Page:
Ann H., Arizona
Published: 22 October 2008
“I believe that man will not merely endure: he will prevail. He is immortal, not because he alone among creatures has an inexhaustible voice, but because he has a soul, a spirit capable of compassion and sacrifice and endurance.”
Traveling along the roads of Afghanistan (when there are roads) provides a different perspective on life back home. Folks in the U.S. are worried about the economy, and while I can understand that many are struggling, it’s easy to forget how much we still have. In Afghanistan, and other countries all over the world, there are many people who literally beg for their next meals.
Americans worry about who will become our next president. Despite what their opponents say, if Barack Obama is elected, he’s not going to turn the U.S. into a socialist state (at least I don’t think he will) and John McCain is not going to invade Iran (at least I don’t think he will). Even though a great deal of noise is made about ideological differences between Democrats and Republicans, it’s remarkable how much both sides agree about certain vital issues, and how stable our nation’s fundamental policies are. No matter who is elected, America will remain true to its basic values of freedom, democracy, private enterprise and public service. The change of government will occur in an orderly fashion, no bloodshed, revolutions or coups. Think about it: When this campaign is finished, either an African American man will be president or a woman will be vice president. The candidacy of Barack Obama has demonstrated how American society as a whole is NOT racist. For all the scars we have inflicted on ourselves (slavery and racism being one of the worst), our democratic society is self-healing, even if that process can be painful and slow.
We might take a moment to remind ourselves that we do not live in a land of tribal law or a place where intergenerational feuds are part of the social fabric. Look at Afghanistan. Widows abandoned and shunned. Orphans everywhere. People missing limbs from the millions of mines still dotting the landscape. Millions. Tribes and warring ethnic factions and police so corrupt they make the Mafia look like do-gooders. Taliban. HIG. Al Qaeda. And a lot more suicide bombers than Senators. (Trust me on that one.)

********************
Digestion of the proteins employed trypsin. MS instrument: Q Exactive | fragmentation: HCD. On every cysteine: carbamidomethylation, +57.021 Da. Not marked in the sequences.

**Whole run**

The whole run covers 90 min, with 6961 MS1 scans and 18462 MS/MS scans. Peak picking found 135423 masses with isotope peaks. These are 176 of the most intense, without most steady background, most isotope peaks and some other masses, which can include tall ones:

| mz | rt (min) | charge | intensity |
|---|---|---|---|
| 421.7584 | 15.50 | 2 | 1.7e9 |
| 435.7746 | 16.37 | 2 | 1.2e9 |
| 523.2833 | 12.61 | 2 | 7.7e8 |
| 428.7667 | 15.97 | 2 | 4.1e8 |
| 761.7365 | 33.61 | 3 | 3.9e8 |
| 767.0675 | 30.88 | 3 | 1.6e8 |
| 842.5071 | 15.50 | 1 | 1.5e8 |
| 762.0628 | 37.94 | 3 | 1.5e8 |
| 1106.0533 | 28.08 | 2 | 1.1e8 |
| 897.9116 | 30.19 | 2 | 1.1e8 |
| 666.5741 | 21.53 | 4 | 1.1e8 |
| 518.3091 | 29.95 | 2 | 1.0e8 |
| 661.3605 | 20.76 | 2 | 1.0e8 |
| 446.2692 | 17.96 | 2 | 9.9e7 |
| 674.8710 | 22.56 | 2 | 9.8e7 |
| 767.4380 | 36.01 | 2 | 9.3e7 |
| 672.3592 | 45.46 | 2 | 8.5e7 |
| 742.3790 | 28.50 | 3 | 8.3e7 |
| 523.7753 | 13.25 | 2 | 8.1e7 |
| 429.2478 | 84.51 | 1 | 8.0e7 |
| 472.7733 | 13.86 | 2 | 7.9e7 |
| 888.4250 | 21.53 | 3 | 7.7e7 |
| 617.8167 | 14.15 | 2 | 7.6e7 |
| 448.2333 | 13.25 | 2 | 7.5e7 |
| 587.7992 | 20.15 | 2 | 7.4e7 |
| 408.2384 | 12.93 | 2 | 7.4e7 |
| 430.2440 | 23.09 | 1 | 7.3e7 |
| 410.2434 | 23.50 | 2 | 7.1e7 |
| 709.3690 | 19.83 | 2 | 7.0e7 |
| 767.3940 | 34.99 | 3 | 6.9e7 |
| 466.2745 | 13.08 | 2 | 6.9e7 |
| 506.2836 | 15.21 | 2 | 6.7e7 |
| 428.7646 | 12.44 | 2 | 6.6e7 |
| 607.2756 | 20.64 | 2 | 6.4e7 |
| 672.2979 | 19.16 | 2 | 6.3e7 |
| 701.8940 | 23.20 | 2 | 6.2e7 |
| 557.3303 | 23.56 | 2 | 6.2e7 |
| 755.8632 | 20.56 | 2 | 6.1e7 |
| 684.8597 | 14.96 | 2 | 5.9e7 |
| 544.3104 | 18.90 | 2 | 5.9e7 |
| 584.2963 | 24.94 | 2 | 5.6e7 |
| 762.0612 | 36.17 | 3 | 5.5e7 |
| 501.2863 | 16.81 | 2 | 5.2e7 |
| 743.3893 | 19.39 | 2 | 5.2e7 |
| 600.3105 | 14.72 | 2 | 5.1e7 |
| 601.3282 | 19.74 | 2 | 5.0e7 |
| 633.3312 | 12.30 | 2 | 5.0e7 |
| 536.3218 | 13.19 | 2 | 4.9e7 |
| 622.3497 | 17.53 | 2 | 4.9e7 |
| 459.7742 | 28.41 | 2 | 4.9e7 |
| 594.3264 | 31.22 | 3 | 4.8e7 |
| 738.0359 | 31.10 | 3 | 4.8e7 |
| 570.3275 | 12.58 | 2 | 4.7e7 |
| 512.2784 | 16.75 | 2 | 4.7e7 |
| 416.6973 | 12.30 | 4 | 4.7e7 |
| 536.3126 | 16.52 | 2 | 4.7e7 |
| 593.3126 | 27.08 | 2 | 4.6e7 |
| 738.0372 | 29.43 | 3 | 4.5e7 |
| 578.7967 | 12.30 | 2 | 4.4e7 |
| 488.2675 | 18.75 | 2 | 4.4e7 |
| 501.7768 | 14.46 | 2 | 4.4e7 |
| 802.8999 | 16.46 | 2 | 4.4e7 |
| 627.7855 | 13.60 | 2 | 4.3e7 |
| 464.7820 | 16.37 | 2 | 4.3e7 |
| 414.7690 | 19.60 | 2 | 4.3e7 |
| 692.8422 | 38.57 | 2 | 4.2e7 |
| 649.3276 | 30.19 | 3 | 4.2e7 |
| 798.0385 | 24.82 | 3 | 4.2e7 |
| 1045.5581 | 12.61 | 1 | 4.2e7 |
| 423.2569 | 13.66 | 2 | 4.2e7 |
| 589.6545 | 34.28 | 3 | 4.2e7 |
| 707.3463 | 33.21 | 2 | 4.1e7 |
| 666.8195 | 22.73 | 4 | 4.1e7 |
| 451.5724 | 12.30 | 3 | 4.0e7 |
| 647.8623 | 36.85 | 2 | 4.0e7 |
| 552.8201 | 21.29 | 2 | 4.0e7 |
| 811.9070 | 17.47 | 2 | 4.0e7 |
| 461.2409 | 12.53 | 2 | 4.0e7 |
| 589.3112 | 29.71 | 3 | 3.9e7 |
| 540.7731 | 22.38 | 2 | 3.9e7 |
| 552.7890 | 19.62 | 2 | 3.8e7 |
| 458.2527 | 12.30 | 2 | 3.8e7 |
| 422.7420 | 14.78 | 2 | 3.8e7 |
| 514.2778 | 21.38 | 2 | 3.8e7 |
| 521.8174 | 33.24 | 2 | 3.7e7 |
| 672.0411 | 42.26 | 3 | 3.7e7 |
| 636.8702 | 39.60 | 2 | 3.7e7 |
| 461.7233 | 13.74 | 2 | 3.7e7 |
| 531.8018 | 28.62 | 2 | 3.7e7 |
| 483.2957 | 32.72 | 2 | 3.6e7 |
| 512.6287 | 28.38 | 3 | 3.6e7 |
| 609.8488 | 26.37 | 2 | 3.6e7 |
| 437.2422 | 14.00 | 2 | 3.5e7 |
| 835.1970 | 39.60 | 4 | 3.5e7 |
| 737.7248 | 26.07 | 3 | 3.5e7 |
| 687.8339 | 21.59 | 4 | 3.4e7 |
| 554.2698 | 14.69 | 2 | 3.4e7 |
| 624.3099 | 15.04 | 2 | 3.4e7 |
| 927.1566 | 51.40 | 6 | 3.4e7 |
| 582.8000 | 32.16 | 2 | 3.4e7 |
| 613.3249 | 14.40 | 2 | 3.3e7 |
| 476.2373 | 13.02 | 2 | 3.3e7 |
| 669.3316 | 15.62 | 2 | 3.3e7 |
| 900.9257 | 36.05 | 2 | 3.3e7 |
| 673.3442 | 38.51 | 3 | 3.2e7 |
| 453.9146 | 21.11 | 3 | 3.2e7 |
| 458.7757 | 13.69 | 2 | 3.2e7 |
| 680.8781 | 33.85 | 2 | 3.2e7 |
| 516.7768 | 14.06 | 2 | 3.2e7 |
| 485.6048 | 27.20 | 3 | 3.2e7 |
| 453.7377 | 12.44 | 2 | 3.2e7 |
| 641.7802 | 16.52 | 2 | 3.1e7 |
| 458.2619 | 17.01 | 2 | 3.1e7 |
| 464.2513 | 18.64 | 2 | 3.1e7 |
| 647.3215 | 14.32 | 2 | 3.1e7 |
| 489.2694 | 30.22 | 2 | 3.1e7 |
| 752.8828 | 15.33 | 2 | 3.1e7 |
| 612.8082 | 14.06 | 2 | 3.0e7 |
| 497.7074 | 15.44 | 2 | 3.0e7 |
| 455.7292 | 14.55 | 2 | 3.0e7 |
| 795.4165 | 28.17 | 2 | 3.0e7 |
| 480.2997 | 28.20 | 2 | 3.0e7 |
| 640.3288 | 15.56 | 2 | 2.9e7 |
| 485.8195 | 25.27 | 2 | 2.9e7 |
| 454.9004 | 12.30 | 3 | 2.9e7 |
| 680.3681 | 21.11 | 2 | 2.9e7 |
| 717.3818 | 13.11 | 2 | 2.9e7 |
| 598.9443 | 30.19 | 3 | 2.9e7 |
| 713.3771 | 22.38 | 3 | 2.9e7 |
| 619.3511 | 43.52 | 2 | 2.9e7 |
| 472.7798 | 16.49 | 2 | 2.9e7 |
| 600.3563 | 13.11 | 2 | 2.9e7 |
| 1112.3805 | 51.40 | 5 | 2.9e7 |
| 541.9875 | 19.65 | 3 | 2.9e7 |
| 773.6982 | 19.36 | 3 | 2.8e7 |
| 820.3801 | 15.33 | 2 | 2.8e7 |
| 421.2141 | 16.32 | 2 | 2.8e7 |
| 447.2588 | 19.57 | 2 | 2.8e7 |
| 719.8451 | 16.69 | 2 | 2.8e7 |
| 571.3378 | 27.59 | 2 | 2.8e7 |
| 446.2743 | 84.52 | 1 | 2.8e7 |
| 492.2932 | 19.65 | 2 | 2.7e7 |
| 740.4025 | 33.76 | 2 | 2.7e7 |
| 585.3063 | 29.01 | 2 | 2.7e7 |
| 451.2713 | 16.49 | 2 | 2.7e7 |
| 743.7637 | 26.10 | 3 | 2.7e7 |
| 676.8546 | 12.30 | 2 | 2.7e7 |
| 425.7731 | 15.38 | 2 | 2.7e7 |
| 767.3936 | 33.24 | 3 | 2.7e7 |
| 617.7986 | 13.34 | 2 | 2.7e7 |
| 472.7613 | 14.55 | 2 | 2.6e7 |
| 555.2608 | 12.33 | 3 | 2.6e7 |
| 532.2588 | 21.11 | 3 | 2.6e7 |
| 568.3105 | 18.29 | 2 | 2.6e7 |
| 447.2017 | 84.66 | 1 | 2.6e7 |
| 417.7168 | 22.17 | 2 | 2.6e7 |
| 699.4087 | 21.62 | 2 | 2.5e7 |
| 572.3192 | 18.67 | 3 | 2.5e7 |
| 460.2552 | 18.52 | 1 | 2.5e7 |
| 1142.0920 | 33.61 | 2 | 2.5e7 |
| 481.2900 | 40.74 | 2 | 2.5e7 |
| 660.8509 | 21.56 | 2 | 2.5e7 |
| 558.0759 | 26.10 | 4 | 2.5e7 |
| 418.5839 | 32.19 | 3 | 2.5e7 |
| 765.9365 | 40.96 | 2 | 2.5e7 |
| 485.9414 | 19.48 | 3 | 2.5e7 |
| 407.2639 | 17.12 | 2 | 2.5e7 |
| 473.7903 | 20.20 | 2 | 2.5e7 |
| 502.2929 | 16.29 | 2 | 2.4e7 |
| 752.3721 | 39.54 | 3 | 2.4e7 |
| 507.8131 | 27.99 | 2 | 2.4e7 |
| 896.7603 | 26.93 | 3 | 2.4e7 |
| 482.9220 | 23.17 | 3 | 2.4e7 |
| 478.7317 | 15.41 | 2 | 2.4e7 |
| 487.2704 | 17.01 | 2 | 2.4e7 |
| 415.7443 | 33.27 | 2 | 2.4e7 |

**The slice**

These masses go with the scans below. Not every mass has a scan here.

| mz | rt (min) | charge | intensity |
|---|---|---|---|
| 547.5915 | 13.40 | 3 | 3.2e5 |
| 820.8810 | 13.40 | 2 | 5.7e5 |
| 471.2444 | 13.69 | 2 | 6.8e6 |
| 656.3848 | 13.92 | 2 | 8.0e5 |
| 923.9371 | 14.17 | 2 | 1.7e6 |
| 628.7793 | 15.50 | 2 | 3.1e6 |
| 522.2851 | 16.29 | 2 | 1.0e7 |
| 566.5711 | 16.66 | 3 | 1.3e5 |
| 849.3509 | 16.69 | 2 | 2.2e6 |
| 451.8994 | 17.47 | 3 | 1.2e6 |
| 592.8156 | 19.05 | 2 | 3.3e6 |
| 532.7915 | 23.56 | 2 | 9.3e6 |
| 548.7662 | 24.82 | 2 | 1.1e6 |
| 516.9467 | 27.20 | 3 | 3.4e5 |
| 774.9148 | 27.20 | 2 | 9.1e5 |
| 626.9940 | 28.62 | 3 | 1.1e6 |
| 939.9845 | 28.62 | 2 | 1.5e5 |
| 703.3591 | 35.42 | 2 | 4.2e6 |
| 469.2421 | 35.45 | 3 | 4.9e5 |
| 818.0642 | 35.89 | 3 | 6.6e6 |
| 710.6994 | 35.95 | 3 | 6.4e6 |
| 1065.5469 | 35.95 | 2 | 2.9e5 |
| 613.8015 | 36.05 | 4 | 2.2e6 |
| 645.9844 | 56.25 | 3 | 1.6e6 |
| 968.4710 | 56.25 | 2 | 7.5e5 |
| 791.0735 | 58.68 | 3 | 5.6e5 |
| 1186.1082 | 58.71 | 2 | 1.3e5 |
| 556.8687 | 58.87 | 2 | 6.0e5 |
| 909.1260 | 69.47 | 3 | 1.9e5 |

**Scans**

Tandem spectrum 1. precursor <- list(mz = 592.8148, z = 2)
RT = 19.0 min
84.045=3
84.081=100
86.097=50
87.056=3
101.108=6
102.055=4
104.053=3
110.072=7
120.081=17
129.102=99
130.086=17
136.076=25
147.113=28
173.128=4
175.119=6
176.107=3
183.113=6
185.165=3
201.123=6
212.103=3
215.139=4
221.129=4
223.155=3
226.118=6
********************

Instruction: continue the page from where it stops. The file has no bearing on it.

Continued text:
The people of Afghanistan are extremely friendly and welcoming. But let’s face it. They live in a world of constant struggle. Their country was already primitive, and their existence difficult enough before they became a place of conquest, civil war, and now a clash of civilizations (or, to put it more accurately, a clash between dozens of civilized countries and violent anarchy).
The woman above was begging beside the highway. And she was not the only one. I was a passenger driving through Taliban country in a pickup truck when I took her photo. Car bombs detonate on that road all the time. Americans and others die there. And this woman, covered as most women in Afghanistan whom I see are, probably a widow, was begging just beside a police checkpoint, which, sooner or later, likely will get attacked. She might get blown to pieces by a car bomb. She apparently has no money, probably no family, nowhere else to go, and no other way to live. Still, she endures.
The world economy is having its problems, but it’s going to come back sooner or later. Meanwhile, those of us in America, and throughout the west, should count our blessings. We have our families. We have governments which, for all their flaws, at least are reasonably functional, or in many cases, highly functional. We have hope. Or at least we have reason to hope.